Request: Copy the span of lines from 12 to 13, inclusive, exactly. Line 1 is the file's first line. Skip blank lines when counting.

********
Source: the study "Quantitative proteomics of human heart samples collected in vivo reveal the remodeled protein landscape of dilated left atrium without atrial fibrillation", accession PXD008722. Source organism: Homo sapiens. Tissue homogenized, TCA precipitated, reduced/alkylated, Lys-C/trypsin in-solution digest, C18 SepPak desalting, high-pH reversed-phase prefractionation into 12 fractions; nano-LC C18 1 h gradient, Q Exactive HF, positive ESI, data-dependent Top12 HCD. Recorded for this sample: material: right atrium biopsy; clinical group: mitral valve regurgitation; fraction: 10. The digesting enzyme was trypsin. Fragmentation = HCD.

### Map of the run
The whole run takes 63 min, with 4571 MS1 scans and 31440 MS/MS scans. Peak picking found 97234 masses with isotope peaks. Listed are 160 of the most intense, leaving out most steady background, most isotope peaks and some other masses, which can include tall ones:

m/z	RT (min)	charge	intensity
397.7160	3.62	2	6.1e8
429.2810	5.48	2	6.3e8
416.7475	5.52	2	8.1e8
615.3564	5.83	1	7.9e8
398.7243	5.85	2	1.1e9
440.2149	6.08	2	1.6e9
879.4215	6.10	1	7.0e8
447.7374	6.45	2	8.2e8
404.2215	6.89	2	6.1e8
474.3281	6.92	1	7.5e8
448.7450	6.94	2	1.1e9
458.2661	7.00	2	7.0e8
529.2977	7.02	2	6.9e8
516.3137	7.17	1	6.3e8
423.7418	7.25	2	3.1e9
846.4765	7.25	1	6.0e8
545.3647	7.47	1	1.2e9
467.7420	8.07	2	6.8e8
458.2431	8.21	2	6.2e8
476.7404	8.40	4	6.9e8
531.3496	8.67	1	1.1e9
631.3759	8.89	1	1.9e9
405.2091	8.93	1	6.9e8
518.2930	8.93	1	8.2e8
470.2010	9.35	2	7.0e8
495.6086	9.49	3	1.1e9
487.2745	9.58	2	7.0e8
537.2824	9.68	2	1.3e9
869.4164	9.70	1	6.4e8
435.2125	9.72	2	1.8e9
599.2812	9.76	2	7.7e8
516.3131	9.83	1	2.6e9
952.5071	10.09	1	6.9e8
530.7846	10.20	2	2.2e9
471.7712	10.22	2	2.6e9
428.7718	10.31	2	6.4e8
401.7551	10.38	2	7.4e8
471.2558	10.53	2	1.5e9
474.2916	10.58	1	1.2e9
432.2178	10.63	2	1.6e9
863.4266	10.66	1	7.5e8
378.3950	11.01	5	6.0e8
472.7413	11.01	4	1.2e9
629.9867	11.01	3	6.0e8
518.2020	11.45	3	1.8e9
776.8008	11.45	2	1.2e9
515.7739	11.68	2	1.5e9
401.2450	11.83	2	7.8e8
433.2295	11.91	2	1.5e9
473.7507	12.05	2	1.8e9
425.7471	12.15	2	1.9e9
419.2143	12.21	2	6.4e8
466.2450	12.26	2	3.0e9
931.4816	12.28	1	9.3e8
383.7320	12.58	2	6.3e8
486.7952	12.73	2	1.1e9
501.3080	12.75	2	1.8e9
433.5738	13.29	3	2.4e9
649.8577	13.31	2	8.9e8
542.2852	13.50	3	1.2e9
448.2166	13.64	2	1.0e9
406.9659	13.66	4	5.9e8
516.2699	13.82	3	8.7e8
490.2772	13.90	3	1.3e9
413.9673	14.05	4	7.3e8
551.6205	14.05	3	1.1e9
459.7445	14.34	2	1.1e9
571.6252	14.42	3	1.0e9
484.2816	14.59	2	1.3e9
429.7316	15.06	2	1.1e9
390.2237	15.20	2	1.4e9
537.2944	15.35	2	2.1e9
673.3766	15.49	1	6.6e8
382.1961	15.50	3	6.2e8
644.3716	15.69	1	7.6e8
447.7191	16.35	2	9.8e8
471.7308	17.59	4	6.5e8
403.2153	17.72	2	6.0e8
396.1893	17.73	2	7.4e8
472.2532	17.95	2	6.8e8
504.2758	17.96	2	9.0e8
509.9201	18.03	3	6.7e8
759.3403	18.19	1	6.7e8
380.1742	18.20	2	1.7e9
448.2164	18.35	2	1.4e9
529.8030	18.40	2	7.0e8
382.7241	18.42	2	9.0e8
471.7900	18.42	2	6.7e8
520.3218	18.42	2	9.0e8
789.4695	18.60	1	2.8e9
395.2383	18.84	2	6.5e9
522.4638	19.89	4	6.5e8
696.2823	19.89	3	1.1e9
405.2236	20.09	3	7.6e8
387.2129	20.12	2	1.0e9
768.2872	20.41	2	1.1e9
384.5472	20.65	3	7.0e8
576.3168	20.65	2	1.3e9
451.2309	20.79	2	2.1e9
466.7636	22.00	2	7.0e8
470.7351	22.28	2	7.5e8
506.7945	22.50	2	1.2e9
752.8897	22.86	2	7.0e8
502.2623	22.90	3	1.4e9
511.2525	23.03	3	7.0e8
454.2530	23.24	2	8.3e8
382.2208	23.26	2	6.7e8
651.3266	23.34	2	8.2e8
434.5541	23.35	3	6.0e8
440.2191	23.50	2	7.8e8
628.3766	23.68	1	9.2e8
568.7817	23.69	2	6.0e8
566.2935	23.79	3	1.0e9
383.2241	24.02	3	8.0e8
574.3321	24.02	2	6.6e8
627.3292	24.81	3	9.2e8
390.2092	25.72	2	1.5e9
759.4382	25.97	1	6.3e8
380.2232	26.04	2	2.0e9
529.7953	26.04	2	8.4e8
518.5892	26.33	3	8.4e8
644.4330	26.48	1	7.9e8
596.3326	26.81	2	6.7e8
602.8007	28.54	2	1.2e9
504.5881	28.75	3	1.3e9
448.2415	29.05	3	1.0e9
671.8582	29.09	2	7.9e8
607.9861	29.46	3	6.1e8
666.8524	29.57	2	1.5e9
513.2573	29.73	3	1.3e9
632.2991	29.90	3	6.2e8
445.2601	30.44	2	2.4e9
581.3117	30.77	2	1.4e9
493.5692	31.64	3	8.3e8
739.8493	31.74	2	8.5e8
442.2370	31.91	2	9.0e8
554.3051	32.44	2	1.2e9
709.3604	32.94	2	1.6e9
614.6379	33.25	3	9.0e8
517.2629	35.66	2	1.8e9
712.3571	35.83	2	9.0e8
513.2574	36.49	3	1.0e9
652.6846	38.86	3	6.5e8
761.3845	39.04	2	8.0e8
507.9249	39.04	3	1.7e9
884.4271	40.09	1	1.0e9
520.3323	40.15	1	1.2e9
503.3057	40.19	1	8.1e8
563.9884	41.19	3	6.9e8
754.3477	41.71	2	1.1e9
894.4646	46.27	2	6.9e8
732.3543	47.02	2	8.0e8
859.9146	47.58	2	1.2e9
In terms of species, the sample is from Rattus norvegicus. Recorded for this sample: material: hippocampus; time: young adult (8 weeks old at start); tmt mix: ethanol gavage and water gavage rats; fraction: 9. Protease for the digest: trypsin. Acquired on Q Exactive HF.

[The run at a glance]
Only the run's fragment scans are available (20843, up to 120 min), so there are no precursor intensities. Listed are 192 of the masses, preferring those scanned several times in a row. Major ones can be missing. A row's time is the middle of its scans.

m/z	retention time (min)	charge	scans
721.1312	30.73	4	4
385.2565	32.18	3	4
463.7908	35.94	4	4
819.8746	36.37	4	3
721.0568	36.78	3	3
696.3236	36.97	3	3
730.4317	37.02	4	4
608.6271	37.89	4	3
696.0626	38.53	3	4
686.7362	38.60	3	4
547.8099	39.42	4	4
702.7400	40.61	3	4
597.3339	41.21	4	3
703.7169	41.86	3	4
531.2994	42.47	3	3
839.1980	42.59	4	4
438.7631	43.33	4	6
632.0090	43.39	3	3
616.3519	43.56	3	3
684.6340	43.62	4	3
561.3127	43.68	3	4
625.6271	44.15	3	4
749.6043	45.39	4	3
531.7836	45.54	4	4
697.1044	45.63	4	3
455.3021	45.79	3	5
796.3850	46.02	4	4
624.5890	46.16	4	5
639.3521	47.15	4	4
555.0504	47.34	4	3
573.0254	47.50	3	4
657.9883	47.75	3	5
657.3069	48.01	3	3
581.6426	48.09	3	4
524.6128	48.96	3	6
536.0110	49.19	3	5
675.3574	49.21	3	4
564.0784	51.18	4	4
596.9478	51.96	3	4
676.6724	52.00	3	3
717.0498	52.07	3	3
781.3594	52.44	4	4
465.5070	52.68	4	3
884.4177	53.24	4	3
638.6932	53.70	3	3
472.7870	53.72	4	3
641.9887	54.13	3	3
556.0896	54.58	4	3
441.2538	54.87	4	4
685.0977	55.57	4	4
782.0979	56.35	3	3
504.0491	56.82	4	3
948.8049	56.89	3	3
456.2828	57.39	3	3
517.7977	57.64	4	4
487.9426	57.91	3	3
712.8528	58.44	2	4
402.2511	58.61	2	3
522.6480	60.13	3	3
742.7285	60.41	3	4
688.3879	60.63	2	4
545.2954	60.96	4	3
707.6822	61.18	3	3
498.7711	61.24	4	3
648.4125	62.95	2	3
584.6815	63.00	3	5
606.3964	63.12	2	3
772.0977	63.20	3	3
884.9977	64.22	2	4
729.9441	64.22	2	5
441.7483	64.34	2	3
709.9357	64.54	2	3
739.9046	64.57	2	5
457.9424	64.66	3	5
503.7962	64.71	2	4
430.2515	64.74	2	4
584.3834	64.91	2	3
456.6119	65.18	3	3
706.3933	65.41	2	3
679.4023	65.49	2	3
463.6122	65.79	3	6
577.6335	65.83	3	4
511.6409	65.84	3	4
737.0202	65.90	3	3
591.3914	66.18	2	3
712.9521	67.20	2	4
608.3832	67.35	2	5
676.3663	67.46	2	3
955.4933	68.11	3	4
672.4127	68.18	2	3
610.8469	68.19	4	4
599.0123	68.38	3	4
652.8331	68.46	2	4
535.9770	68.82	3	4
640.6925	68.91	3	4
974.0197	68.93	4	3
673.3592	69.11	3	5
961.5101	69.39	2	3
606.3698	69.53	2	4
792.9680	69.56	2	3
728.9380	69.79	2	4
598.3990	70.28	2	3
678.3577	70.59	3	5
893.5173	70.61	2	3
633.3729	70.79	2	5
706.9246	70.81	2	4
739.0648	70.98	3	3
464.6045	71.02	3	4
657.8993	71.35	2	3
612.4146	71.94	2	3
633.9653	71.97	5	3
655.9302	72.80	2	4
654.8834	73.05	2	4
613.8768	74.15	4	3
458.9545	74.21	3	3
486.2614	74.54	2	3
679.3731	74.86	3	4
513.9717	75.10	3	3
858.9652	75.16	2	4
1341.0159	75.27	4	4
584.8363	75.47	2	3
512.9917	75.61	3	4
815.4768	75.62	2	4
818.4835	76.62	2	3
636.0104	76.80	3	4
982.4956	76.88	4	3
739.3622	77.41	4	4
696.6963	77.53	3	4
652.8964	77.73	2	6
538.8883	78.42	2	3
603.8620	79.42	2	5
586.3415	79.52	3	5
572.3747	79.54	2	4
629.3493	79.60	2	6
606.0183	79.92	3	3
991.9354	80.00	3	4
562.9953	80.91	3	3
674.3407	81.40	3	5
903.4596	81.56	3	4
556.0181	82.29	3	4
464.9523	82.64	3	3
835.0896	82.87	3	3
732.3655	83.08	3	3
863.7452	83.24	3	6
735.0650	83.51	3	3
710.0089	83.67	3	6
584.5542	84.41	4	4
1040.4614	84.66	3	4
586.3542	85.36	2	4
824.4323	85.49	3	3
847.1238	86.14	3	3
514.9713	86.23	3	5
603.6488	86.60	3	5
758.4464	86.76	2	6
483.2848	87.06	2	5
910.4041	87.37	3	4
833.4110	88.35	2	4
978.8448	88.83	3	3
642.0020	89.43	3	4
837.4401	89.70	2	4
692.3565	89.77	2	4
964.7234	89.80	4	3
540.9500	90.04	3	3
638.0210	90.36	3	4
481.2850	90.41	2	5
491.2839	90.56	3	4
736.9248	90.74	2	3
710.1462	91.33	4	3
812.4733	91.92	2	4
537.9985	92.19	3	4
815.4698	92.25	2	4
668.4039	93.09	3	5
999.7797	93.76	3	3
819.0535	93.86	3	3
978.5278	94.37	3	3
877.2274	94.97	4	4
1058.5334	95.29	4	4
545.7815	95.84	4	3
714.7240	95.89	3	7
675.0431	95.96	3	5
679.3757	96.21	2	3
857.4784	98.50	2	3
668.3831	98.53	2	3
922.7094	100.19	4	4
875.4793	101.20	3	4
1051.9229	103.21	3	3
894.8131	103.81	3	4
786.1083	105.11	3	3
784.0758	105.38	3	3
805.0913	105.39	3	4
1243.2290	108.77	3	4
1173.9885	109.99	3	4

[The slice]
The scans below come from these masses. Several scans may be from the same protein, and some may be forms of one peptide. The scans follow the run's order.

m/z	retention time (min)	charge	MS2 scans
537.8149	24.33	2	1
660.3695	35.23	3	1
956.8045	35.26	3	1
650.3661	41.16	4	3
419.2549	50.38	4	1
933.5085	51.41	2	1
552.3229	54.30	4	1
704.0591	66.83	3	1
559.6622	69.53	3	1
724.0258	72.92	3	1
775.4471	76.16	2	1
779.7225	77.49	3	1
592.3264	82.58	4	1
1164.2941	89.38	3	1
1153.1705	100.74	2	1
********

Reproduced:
447.7374	6.45	2	8.2e8
404.2215	6.89	2	6.1e8